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Weekly Roundups

One Week Left for Mexico Health Summit ECHO

By Miriam Bello | Thu, 08/25/2022 - 10:00

This week, vaccine shortages and other controversies took the spotlight. In international news, recent findings on the long-term impact of COVID-19 are causing concern among global health experts.

Here is the week in health!

Mexico Health Summit is Around the Corner!

Mexico Health Summit 2022 ECHO is next week! Be sure to join us on Aug. 31 and Sept. 1 to learn from the most relevant decision-makers of the industry. This is the first time the event will be hybrid, allowing you to enjoy the best of in-person and virtual interactions. Here is more information on the event.

Pharmacy Adjacent Medical Offices Cause Controversy

Pharmacy Adjacent Medical Offices (PAMOs) have become a staple across Mexico, but Deputy Minister of Health Hugo López-Gatell said that these spaces do not offer real solutions to many health problems, including chronic diseases. López-Gatell said that PAMOs do not operate under adequate labor standards and can even violate worker’s rights. He also stated that the use of these services can put the patients in danger.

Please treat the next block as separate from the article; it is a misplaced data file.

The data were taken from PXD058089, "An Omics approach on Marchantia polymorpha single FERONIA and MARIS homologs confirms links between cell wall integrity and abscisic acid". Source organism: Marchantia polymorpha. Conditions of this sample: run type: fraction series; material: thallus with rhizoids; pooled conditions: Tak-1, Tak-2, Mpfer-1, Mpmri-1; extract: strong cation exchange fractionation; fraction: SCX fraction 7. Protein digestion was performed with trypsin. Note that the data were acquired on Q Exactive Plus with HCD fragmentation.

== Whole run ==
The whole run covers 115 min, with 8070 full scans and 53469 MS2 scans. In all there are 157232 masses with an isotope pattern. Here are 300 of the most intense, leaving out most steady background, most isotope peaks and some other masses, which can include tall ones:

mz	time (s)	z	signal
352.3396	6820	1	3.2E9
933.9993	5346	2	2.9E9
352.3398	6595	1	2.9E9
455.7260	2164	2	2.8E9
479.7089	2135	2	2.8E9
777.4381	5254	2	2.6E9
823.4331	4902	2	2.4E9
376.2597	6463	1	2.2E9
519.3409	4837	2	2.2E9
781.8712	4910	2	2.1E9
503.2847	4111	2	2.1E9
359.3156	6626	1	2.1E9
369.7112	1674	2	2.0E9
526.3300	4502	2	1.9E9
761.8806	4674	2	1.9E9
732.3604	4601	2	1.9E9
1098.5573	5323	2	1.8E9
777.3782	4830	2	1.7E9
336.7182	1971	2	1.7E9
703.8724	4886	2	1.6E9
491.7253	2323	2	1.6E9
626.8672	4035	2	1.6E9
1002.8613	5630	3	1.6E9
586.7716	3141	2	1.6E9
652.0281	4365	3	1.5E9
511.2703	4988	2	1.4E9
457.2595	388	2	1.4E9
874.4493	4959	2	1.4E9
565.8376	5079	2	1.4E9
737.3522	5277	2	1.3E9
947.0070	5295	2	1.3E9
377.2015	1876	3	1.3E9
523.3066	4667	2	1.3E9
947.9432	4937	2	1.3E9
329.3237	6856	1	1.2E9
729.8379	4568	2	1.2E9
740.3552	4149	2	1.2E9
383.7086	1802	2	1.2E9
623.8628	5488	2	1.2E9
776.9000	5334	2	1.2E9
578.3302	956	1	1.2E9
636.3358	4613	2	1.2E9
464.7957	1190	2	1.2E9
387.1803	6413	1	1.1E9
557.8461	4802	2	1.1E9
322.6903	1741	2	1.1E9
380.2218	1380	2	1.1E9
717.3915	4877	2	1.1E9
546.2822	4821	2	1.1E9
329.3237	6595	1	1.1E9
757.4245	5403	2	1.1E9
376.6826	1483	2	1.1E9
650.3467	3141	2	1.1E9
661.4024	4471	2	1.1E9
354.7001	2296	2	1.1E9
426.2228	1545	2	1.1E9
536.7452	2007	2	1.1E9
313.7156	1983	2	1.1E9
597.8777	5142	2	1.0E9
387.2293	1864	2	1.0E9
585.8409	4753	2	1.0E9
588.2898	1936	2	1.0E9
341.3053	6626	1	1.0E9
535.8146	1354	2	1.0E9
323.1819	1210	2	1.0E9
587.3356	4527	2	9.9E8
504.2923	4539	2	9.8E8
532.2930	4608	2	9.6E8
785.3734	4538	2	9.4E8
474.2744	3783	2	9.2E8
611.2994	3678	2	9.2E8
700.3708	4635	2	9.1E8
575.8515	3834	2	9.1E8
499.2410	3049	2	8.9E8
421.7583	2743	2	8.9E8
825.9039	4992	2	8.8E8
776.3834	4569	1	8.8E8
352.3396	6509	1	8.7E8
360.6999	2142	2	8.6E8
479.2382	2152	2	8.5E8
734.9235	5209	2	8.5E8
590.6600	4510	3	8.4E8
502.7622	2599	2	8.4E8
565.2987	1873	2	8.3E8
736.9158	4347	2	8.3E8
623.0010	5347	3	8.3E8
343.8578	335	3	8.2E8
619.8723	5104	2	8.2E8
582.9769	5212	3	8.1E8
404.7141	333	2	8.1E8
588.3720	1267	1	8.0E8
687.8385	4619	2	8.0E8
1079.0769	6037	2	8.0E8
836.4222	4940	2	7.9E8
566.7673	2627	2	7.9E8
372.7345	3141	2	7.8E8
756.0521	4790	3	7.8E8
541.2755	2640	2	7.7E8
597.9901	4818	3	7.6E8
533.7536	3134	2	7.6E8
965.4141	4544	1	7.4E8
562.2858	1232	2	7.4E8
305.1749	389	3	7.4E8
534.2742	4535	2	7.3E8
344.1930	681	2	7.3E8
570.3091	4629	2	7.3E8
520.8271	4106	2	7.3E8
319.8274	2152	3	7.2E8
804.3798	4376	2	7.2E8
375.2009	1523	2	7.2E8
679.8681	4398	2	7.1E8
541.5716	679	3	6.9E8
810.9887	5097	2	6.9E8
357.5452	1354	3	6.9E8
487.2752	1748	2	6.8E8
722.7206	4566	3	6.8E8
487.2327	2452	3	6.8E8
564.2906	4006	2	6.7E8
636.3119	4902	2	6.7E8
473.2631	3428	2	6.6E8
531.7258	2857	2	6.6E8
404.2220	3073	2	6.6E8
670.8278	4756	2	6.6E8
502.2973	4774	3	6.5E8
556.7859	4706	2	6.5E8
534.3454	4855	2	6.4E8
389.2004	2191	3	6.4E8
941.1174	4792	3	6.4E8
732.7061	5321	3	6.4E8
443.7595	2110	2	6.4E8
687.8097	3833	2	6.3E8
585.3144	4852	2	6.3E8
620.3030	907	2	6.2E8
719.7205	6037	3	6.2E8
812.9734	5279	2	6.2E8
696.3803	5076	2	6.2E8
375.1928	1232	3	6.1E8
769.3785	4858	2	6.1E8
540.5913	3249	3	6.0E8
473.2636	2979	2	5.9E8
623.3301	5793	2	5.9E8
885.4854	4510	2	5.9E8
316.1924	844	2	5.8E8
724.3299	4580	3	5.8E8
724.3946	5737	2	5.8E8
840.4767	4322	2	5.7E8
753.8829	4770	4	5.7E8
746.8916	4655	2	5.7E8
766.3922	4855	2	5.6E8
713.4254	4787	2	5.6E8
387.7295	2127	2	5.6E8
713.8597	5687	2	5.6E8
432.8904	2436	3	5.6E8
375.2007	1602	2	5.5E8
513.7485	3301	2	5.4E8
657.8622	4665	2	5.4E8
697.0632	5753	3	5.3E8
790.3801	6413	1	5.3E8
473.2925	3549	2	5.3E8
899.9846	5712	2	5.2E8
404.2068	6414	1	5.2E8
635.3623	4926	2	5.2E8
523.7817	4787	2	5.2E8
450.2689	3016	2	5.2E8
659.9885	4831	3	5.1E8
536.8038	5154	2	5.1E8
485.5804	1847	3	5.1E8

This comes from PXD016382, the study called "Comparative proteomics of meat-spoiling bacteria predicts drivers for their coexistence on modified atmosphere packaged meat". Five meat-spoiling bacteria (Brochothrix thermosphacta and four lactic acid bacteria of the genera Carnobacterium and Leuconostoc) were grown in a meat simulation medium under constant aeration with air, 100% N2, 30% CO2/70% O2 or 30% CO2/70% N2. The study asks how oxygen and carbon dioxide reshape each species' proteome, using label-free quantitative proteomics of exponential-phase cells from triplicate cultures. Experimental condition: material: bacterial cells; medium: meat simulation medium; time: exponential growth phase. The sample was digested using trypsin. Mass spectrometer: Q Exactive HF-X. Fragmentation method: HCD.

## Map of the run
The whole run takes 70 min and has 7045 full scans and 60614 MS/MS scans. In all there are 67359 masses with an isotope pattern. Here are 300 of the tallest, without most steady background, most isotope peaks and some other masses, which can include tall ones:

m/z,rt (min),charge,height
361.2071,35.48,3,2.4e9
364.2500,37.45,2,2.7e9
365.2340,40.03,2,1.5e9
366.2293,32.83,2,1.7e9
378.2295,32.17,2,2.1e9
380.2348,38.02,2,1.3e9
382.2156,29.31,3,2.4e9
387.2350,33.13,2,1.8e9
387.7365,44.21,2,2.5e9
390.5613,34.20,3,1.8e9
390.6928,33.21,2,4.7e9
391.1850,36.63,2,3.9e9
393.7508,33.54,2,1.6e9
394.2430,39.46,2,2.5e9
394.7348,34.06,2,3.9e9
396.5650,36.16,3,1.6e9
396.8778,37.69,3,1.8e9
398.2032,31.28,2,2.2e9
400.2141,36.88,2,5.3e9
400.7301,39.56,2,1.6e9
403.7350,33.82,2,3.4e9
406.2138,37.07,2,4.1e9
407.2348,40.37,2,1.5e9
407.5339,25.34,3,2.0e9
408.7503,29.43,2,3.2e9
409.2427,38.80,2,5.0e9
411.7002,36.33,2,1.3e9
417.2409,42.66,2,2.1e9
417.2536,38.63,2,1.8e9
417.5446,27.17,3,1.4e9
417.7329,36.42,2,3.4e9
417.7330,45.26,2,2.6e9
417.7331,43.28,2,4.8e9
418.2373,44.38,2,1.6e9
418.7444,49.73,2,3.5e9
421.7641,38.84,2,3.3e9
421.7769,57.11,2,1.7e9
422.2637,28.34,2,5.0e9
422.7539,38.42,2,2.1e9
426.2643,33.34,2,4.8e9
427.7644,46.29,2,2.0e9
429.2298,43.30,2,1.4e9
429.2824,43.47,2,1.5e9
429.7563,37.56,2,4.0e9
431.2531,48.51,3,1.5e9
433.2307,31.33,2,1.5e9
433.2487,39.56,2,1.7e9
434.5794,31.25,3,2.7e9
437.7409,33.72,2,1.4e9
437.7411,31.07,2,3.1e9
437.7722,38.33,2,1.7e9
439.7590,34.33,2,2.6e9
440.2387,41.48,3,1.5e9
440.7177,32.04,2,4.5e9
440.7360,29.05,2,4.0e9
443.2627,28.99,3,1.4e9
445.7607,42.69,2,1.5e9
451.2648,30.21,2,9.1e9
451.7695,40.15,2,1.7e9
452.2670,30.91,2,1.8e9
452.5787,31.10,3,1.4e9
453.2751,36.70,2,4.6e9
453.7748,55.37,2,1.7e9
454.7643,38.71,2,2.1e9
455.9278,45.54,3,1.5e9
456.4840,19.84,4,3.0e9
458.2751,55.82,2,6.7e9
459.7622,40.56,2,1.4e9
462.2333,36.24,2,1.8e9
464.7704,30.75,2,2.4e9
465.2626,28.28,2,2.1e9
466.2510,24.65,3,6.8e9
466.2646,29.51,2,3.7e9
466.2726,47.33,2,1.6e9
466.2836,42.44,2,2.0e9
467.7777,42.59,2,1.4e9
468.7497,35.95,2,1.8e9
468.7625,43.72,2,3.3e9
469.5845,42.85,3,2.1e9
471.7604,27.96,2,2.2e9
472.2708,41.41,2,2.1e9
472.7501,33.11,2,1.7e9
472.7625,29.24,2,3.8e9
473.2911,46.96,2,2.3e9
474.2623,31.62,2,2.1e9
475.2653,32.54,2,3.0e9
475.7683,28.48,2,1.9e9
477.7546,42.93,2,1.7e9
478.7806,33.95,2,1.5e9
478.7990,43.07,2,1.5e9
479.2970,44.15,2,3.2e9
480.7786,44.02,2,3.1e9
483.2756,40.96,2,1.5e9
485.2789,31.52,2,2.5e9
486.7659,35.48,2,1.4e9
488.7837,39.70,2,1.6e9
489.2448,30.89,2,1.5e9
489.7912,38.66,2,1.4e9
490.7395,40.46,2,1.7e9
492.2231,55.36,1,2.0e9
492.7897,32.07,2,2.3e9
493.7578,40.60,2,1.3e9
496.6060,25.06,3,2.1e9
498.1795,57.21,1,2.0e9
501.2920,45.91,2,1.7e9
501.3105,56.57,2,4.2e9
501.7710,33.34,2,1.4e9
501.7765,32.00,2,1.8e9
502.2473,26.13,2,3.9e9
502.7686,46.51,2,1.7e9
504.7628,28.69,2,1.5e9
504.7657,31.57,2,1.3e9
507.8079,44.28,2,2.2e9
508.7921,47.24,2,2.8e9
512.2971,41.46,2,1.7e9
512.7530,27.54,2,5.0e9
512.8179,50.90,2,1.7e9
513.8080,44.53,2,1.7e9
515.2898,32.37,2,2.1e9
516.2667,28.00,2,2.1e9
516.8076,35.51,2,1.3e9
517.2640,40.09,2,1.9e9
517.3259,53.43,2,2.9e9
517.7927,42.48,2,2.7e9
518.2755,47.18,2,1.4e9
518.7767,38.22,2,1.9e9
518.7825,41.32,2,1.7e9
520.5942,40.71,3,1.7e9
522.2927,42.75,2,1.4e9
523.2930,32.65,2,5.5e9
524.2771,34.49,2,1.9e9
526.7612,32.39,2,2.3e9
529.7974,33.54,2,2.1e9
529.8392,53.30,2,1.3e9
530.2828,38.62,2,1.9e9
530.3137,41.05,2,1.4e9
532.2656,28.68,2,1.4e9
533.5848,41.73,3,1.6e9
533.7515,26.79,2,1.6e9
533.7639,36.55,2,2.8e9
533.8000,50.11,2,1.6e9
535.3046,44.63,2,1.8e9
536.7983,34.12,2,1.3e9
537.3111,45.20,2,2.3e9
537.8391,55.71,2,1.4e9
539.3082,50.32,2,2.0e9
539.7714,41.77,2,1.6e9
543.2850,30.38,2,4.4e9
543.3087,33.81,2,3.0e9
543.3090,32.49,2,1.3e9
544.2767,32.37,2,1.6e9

Vaccine Shortages for Children

Parents decried the shortage of vaccines for babies and small children in the Mexico City metropolitan area, including vaccines for tuberculosis, measles and rubella, reported Animal Politico. According to the Mexican Social Security Institute (IMSS), the shortages were caused by a supplier delay. The medical units are expected to have the necessary vaccines to immunize children by the end of August.

COVID-19 Infection Linked to Brain Disorders

A study published in the journal Lancet Psychiatry found that those who had a COVID-19 infection face an increased risk of neurological and psychiatric conditions such as mental confusion, psychosis, seizures and dementia for up to two years after infection. The results suggest that cases of neurological problems related to COVID-19 could continue appearing even after the pandemic subsides.

US Inflation Reduction Act Aims to Lower Drug Prices

The Inflation Reduction Act of 2022, recently approved by the US government, introduces several provisions to improve healthcare services, including potential changes to prescription drug prices. Besides targeting healthcare, the recently approved Inflation Act also aims to lower the US’s deficit and tackle the climate crisis.

Experts of the Week!

Miriam Bello Miriam Bello Senior Journalist and Industry Analyst